Databricks is gunning for Snowflake’s core business

In a shot across the bow to Snowflake, Databricks is set to announce on Tuesday that its flagship data warehouse product has achieved record performance levels.

Ali Ghodsi, CEO of Databricks.

Databricks is poised to announce that an independent industry group validated results which show that Databricks' systems outperformed the closest data warehouse competitor by 2.2x.

Photo: Databricks

The rivalry between Databricks and Snowflake is about to become even more hostile. And the outcome could have monumental ramifications for one of the most foundational pieces of modern computing.

Databricks is pushing a new architecture known as the data lakehouse, one that backers say will obliterate the need for data warehouses, the de facto industry standard for decades. Such a move would be akin to a new browser design eliminating Google Chrome. And it's clear why Databricks has Snowflake in its sights: The company commands a market cap of $107 billion after re-architecting the data warehouse for the cloud era.

On Tuesday, that goal will get a big boost. Databricks is poised to announce that an independent industry group known as the Transaction Processing Performance Council (TPC) validated results which show that Databricks' systems outperformed the closest data warehouse competitor by 2.2x.

"We basically proved that we can beat [Snowflake] at their own game, which is the data warehousing game," CEO Ali Ghodsi told Protocol.

It's deeply technical, but at a high level, Databricks SQL — the company's flagship data warehouse product — was able to execute "32,941,245 queries in one hour on a large data warehouse of size 100 TB," according to a blog post scheduled to be released Tuesday morning. On top of the speed accomplishment, Databricks said it achieved this milestone with a 10% cost reduction from the prior record holder, Alibaba.

Snowflake, as well as others in the industry, are bound to try to counter those claims in some capacity — whether publicly or behind the scenes with customers. And the distinction from the TPC is unlikely to have an immediate material impact on Databricks' financials.

"At the enterprise level, maybe some CIO is going to care about what your official TPC ranking is, but they don't make sales that way," said Carnegie Mellon University associate professor Andy Pavlo.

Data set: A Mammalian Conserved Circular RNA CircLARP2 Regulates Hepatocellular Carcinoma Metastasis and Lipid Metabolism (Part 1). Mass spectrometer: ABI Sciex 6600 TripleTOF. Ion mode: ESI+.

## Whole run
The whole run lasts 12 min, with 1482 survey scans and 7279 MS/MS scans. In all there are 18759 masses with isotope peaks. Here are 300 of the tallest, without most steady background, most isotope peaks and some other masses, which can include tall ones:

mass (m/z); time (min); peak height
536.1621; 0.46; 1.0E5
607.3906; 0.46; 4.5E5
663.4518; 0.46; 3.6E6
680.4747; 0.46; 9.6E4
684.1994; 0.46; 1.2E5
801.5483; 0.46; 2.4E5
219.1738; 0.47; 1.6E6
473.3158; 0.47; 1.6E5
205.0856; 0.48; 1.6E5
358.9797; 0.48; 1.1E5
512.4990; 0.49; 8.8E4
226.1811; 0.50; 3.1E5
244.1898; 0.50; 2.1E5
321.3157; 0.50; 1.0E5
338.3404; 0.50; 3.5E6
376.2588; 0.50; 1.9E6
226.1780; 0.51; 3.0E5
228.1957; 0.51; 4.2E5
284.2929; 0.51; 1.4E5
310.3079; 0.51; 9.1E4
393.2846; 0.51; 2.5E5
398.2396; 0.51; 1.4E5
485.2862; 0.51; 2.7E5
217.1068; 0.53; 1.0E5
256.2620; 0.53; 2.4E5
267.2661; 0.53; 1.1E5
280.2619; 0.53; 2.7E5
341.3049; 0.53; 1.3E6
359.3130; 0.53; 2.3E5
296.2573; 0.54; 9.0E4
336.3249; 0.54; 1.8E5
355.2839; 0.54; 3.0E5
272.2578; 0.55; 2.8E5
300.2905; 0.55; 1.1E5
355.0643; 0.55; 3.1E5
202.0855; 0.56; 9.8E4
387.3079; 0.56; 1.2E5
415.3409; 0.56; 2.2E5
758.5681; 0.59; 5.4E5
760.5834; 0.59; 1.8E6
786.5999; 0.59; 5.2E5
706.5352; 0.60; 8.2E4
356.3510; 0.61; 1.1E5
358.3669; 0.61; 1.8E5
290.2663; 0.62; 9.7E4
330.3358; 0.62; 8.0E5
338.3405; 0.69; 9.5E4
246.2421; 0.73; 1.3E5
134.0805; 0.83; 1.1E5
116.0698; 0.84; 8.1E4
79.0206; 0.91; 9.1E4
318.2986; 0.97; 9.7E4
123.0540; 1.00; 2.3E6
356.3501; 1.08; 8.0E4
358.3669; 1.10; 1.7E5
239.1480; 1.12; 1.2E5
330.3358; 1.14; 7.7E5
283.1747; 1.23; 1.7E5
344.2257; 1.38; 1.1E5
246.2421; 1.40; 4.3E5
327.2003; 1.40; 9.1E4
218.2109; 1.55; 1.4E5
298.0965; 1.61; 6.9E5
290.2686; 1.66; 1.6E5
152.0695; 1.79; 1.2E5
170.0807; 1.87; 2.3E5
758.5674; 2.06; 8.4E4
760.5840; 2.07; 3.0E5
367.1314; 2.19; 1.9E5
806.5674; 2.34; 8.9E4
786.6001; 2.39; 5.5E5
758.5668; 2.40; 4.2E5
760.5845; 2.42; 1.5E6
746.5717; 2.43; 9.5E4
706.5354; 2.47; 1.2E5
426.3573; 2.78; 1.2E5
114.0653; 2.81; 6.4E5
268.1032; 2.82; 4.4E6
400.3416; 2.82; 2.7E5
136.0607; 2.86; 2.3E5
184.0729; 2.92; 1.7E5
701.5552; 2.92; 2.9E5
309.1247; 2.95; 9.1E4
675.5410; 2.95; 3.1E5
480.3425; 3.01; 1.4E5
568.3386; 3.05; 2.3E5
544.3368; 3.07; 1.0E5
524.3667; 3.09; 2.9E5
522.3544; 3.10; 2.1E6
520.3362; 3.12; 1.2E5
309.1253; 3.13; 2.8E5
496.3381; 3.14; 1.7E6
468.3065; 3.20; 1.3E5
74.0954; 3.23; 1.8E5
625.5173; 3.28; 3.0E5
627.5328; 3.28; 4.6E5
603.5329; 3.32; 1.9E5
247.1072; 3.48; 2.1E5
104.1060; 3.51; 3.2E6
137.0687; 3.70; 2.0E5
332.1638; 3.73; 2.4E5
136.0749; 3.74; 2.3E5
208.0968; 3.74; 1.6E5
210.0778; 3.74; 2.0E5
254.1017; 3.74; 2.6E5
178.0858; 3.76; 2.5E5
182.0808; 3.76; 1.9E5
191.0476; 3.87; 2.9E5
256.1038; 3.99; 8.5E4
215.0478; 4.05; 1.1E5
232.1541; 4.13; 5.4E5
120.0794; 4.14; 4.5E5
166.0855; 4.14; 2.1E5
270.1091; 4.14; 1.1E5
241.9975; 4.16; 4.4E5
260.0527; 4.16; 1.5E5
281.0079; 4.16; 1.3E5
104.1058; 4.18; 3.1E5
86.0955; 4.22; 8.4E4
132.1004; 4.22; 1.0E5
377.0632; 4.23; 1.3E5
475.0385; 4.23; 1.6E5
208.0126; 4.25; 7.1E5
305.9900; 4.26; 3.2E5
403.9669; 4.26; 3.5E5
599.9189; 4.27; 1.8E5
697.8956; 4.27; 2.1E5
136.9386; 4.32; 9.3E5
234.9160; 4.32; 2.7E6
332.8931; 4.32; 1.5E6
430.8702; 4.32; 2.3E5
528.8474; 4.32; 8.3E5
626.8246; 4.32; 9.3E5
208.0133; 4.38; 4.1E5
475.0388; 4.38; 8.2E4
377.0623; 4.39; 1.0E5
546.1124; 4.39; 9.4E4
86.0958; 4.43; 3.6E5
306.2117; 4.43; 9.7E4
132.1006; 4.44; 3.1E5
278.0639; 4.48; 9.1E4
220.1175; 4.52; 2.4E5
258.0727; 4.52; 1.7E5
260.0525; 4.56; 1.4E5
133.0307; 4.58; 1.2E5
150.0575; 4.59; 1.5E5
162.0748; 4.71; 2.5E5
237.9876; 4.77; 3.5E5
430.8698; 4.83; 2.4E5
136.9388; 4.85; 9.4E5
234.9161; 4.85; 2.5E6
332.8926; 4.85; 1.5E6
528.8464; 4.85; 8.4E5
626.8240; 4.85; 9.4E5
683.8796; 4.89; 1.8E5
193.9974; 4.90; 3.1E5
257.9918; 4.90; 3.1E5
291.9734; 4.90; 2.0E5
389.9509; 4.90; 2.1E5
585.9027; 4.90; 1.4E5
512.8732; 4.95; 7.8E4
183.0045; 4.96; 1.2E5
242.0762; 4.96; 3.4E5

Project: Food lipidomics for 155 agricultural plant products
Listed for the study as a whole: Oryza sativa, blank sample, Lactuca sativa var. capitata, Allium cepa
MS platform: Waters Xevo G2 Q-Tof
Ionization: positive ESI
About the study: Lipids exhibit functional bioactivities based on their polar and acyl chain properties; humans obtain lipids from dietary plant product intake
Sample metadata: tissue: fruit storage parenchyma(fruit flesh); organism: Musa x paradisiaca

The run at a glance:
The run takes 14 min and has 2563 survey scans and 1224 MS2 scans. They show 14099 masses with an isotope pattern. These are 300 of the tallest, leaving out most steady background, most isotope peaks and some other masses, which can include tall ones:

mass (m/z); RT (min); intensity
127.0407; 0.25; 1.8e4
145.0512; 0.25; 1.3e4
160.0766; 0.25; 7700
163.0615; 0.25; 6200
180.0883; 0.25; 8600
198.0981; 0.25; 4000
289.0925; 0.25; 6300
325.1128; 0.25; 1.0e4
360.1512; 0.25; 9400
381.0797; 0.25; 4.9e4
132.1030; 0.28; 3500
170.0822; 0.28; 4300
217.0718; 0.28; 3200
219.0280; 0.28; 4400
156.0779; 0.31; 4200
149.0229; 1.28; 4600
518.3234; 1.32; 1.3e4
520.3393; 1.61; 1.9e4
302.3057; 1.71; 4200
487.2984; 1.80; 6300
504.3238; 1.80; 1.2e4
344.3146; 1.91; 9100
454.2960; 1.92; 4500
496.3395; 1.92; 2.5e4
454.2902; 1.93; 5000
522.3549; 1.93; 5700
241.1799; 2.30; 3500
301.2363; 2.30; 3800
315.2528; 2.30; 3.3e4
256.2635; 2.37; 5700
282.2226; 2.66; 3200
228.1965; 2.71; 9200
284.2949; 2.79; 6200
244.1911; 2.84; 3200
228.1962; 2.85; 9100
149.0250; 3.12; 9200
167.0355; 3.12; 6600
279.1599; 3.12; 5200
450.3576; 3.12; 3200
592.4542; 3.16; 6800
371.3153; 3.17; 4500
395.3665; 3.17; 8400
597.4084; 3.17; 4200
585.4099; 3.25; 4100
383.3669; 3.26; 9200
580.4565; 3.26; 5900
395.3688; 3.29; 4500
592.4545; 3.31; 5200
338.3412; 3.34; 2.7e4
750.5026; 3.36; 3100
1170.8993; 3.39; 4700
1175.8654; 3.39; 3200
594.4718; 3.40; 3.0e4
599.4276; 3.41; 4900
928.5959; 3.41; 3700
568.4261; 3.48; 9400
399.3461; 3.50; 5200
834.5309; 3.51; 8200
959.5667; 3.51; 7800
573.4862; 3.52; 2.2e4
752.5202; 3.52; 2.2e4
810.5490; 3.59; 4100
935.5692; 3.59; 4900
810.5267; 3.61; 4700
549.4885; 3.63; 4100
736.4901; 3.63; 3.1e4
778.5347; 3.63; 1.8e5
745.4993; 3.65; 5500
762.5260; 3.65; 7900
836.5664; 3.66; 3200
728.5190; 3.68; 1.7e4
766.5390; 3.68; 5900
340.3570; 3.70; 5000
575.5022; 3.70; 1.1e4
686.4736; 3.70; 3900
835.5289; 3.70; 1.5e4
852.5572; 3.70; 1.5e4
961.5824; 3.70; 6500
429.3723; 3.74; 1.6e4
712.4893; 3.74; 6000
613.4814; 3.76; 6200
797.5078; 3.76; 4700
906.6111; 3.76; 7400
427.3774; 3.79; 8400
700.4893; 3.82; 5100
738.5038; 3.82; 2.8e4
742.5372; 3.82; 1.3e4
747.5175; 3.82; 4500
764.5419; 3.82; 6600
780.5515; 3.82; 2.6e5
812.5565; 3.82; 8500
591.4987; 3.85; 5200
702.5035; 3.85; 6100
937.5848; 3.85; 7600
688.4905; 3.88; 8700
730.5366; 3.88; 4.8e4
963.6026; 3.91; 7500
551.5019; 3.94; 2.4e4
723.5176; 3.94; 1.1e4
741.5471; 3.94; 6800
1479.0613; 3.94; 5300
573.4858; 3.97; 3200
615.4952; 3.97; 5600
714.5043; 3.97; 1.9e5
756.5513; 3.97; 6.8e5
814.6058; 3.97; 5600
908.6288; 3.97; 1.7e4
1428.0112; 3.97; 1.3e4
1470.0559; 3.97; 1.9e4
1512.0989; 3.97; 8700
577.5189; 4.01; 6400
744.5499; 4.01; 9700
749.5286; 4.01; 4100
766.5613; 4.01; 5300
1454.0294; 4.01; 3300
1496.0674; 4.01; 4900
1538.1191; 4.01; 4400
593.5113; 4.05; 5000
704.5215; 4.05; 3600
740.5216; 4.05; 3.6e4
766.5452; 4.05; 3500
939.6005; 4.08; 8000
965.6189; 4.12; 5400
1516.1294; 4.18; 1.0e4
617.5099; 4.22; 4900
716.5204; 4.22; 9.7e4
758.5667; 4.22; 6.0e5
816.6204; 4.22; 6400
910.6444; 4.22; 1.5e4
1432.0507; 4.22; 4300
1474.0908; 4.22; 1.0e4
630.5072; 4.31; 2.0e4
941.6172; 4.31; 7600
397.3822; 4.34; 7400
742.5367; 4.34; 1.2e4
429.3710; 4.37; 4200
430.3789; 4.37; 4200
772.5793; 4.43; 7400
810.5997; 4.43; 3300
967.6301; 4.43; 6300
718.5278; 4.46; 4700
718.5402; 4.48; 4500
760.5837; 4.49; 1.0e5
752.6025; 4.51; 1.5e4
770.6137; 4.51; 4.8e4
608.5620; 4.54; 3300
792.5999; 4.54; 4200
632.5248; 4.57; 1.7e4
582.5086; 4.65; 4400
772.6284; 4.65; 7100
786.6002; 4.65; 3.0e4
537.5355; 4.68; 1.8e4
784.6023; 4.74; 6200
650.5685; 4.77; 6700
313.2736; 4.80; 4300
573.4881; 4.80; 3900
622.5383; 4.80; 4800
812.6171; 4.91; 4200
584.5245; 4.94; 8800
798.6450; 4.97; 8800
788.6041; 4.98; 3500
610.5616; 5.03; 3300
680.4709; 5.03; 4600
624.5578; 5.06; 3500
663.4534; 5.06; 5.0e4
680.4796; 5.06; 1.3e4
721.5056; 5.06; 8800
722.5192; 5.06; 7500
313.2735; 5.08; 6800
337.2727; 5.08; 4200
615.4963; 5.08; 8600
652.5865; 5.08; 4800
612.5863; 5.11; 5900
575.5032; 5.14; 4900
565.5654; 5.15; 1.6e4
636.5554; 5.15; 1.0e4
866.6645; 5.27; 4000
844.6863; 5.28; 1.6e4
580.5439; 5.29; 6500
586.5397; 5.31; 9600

'That's worth paying attention to'

But while the influence of the TPC has waned over the years, it still carries weight.

Started in the 1980s, the organization serves as somewhat of a neutral umpire in the world of evaluating database performance. The TPC publishes benchmarks that companies can run their systems against. The group then reviews the results for official certification.

As the industry has exploded and grown hyper-competitive, those benchmarks may be adding more confusion than clarity. Some vendors, for example, tout results that haven't been officially approved by the TPC.

Databricks said the latest results were "audited and made public" by the TPC. And the size of the increase in performance is noteworthy, enough to perhaps perk the ears of some potential customers.

"That's worth paying attention to," said Pavlo.

Regardless, Databricks still has some way to go to surpass its rival. Less than 10% of its revenue comes from Databricks SQL but the product is growing "very fast," Ghodsi said.

Still, it's the latest in a series of moves and announcements by Databricks intended to amp up the competition with Snowflake to new heights. The company has been putting the $3.5 billion raised from investors to date to hire top talent focused on building out its competing product to Snowflake's.

Michalis Petropoulos joined in June as a senior director of engineering. He previously helped lead Google's BigQuery team and oversaw all of Amazon Redshift. And Sridhar Machiraju, who previously led the Spanner team at Google, joined in November also as a senior director of engineering.

That's just a fraction of the over-a-dozen former AWS, Google, Snowflake and IBM employees that have joined Databricks in the past year. And more hires are looming: Amit Shukla, who was a director of engineering at Google, is slated to join later this month.

"Our team that is working on the core data warehouse ... is probably actually larger than Snowflake's at this point," Databricks co-founder Reynold Xin proclaimed.

Between the recent fundraising rounds, TPC results and slew of new hires, it's clear Databricks has momentum. And with over $600 million in annual recurring revenue as of Aug. 31, it's also clear that there is enthusiasm for the company's data lakehouse model.

But it's a tough road ahead. And while Ghodsi is quick to proclaim the end of the data warehouse is near, it'll take much more than an audit from an industry body to not only kill one of the industry's dominant vendors, but displace a tech that has maintained its popularity in the world of enterprise tech for the past 20 years.


Judge Zia Faruqui is trying to teach you crypto, one ‘SNL’ reference at a time

His decisions on major cryptocurrency cases have quoted "The Big Lebowski," "SNL," and "Dr. Strangelove." That’s because he wants you — yes, you — to read them.

The ways Zia Faruqui (right) has weighed on cases that have come before him can give lawyers clues as to what legal frameworks will pass muster.

Photo: Carolyn Van Houten/The Washington Post via Getty Images

“Cryptocurrency and related software analytics tools are ‘The wave of the future, Dude. One hundred percent electronic.’”